Here you are just starting with a large colony to begin with!  It does not need to grow rapidly or have extra time to increase in numbers.  When lactic acid bacteria are put in an environment which is conducive to growth it will multiply quickly and consume large amounts of sugar in the process.  With a large initial colony this multiplication progresses quickly, essentially jump-starting the fermentation process.

Other reasons why homemade yogurt can get overly sour

Using milk with a high sugar content

Not all milk has the same amount of lactose in it. Skim milk has a higher lactose content than homogenized milk.  Lactose is the sugar which the yogurt culture uses to acidify the milk.  The more sugar in the milk the higher amount of lactic acid the culture can make.

To make a highly sour yogurt use low fat milk and incubate a bit longer.  This will give the lactic acid bacteria time to acidify more of the lactose and produce more lactic acid as a result.

Milk was too old

Milk which has been around for a while will have increasing amounts of bacterial species growing in it.  Pasteurization at the source of milk production helps to control the amount of spoilage bacteria in the milk (including several species of lactic acid bacteria) but it does not eliminate them entirely.  

As a result in time they begin to multiply and consume the lactose in the milk.  This makes the milk pre-acidified before you even start the yogurt making process and as a result can produce overly sour yogurt.

Several conditions combined

It may not be that you are fermenting your yogurt overly long or at too high a temperature or with too much starter.  It may be a combination of all three.  Small changes in these three conditions favoring the microbial growth can drastically change the acidity level or the yogurt.

How to prevent homemade yogurt from becoming too sour

Keep a log

If you are consistently getting yogurt which is too sour for you then start keeping a log which records the three main players in the game: temperature, time and inoculation volume.  When you have a log you will be able to adjust one of these three conditions and gage the result.  If it is still not to your liking you can adjust other factors.  

Once you have a yogurt you like it will be easy to reproduce regularly and if you get a batch which is not what you want you can tell which of the three conditions changed.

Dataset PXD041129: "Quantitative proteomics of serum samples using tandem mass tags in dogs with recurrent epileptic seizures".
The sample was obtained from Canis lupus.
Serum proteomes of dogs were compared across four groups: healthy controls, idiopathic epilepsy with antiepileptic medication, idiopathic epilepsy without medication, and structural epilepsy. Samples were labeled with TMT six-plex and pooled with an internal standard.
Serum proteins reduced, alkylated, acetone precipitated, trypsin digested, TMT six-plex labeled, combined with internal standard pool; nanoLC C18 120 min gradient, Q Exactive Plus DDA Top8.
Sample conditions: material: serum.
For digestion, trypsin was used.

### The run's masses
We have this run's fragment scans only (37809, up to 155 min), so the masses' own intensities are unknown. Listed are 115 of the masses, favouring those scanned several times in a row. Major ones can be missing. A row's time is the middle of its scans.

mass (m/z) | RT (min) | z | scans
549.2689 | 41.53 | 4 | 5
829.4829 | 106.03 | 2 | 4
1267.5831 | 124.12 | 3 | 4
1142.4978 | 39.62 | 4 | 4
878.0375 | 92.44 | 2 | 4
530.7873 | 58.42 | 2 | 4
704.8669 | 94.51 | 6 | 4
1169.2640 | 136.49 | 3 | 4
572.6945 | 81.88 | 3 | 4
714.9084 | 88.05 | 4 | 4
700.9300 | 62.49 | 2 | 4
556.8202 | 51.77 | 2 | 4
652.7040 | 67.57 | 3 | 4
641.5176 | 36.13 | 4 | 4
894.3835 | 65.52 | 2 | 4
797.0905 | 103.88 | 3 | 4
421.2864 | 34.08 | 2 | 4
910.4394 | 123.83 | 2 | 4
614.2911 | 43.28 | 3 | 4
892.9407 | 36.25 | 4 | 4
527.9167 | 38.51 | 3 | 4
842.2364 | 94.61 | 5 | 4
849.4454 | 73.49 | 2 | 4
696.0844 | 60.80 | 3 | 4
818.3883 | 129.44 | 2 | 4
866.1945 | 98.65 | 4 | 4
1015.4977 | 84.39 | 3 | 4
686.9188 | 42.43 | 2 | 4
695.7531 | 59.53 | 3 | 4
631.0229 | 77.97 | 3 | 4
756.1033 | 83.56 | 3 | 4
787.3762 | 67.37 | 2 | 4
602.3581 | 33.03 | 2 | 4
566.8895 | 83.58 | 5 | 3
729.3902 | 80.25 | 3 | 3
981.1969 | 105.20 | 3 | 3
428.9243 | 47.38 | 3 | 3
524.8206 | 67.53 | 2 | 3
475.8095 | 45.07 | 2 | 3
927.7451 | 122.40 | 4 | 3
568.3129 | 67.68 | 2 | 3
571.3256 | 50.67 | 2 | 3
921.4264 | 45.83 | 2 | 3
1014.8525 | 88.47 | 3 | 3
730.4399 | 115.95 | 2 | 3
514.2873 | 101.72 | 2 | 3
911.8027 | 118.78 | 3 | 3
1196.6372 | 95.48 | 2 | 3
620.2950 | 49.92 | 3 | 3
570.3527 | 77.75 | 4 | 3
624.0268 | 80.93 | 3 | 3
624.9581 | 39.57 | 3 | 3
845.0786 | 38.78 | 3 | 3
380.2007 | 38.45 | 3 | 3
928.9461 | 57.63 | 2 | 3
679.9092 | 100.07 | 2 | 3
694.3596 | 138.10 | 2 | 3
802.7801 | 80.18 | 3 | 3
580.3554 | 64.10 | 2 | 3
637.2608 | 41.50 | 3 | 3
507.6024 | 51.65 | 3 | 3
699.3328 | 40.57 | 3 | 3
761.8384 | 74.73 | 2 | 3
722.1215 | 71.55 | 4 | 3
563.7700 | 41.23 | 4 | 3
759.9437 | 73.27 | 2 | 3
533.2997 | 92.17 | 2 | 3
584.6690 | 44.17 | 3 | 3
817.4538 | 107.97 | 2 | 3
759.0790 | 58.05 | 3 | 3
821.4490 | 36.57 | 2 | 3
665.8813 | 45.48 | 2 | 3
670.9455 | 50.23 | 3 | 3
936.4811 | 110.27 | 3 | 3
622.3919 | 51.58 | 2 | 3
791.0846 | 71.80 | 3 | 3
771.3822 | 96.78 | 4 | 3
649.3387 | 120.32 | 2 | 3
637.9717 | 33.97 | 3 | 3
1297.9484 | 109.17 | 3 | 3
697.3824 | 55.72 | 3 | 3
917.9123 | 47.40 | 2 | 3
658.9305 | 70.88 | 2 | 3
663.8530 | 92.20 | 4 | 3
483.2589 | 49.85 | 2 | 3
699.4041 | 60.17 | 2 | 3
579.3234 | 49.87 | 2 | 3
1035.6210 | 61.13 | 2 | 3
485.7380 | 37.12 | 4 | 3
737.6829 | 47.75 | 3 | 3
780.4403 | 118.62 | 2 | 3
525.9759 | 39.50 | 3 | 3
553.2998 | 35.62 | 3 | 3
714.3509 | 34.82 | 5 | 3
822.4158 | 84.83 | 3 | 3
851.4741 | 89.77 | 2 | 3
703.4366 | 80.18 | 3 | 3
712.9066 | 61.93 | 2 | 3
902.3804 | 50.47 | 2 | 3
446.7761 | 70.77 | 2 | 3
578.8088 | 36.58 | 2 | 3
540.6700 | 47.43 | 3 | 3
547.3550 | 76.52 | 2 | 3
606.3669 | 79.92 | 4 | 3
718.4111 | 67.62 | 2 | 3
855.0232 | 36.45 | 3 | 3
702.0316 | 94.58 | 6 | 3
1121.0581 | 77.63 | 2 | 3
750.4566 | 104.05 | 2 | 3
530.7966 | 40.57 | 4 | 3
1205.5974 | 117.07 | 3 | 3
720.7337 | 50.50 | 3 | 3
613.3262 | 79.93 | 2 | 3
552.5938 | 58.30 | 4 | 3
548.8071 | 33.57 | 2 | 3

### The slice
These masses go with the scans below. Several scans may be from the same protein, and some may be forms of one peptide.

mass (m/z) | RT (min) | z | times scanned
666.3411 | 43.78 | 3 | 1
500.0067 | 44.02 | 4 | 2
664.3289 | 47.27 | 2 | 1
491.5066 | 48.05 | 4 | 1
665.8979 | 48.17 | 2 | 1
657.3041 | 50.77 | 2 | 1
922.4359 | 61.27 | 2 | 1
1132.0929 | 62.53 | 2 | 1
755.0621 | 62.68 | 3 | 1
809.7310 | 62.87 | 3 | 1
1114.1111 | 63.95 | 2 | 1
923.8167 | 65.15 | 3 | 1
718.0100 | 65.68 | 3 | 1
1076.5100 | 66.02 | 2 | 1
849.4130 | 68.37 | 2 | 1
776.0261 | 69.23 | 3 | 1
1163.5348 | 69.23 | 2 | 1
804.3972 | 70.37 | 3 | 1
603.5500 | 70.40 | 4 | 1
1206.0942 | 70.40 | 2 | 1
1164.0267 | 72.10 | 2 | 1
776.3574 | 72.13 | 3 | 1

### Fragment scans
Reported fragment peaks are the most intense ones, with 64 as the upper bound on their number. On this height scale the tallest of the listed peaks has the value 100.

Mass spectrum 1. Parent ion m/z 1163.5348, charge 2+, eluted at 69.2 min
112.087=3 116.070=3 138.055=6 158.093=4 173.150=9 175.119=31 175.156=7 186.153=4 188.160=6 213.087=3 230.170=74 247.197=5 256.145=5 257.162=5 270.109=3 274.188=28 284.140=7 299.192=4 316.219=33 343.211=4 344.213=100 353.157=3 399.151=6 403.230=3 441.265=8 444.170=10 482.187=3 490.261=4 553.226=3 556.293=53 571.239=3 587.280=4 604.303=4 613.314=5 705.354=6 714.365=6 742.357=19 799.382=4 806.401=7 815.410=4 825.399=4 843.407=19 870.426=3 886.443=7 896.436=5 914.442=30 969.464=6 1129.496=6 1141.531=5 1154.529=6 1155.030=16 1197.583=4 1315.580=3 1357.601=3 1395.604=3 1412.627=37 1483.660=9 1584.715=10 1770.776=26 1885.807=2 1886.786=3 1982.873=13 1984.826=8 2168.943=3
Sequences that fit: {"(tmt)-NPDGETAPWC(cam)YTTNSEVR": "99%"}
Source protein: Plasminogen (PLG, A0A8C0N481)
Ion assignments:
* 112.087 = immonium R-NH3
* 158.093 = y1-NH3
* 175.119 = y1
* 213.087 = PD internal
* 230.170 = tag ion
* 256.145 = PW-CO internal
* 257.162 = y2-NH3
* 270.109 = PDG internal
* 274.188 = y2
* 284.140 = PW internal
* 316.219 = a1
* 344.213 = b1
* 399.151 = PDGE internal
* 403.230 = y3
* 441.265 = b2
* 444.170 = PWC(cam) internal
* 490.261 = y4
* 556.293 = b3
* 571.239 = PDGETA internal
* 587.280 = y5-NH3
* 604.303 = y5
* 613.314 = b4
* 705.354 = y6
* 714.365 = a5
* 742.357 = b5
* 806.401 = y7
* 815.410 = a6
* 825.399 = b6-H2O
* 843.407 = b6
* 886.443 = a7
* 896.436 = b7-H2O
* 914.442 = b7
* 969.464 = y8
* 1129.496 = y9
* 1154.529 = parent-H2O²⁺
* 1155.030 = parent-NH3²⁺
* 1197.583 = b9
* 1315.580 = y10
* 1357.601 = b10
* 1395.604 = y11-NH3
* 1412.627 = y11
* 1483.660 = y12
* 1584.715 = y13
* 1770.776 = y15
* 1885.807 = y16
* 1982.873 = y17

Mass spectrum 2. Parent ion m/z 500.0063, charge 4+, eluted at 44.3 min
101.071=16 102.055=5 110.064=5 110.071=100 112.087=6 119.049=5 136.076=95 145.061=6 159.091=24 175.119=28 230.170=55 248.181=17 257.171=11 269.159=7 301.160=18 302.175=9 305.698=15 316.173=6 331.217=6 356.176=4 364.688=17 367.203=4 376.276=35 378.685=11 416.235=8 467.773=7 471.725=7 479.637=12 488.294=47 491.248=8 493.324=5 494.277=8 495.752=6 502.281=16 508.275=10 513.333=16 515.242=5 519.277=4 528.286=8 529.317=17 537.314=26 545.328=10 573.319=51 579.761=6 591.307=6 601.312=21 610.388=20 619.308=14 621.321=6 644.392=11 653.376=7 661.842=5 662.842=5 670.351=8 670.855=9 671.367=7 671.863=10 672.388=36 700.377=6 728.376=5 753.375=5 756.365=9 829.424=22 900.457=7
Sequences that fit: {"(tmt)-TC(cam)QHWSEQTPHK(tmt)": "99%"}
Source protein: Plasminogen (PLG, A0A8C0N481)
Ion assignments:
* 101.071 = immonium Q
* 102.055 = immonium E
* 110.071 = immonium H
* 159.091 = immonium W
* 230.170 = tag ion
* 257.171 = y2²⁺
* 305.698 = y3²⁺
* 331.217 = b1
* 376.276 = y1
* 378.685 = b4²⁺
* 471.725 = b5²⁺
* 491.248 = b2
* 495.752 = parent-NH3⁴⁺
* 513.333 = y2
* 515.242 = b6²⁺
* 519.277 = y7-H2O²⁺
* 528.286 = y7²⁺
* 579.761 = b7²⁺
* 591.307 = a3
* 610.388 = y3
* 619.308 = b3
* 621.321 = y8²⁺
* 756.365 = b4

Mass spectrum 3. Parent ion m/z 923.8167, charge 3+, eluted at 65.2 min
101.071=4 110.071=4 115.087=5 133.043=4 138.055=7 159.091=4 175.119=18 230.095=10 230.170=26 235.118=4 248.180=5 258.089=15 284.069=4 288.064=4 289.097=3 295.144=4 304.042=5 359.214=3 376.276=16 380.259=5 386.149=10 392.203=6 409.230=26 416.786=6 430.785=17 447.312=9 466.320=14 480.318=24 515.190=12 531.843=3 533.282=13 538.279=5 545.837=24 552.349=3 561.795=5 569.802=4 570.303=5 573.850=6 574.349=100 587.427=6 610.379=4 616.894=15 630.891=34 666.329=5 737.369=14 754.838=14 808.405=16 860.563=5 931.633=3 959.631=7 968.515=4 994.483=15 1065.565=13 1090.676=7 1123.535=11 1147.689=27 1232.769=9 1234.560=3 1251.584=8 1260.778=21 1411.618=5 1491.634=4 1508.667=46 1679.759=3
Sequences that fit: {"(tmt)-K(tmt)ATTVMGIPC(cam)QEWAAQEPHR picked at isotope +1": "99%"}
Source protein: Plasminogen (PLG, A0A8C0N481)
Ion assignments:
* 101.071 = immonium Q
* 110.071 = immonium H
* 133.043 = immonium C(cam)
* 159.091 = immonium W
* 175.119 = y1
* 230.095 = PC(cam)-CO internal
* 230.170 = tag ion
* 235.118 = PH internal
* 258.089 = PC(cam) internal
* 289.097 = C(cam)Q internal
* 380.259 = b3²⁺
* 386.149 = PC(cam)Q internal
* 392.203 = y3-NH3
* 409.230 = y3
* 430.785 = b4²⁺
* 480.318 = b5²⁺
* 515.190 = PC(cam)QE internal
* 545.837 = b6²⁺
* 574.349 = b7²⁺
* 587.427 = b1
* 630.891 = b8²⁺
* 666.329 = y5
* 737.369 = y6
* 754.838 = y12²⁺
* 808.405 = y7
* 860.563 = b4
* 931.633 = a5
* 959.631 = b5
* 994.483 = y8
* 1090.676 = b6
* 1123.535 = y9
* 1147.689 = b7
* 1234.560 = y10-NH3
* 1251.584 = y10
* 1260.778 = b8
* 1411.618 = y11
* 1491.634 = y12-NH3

Milk was heated too long or at too high a temperature

Heating the milk before making it into yogurt is an important step for making thick flavorful yogurt.  It affects the proteins in a positive way enabling them to react with one another better but it also reduces the pH of the milk (makes it more acidic).  

The acidity level of the yogurt is one of the conditions which your taste buds register as sourness.  By heating the milk too long you pre-acidify the milk a little which can be distinguishable from milk which has been heated a shorter time or at a lower temperature.

Automate the process

When most people start making yogurt they start with a jar and some type of makeshift incubation chamber.  These are varied from ovens with the pilot light on to coolers with hot water bottles but all these makeshift chambers are hard to control and temperature can vary from batch to batch.

To prevent this, invest in a yogurt maker or temperature controlled incubation chamber.  These are great for controlling the temperature which tends to be the hardest variable to control.  

Yogurt makers come in all shapes and sizes from simple insulated chambers to plugin appliances which control the temperature over a long period of time.  They can be found at kitchen supply stores or online.  

Other methods of automation include having dedicated tools for making yogurt such as measuring cups for the amount of milk and starter, the container(s) for fermenting the yogurt and mixing utensils for ensuring the starter is evenly mixed.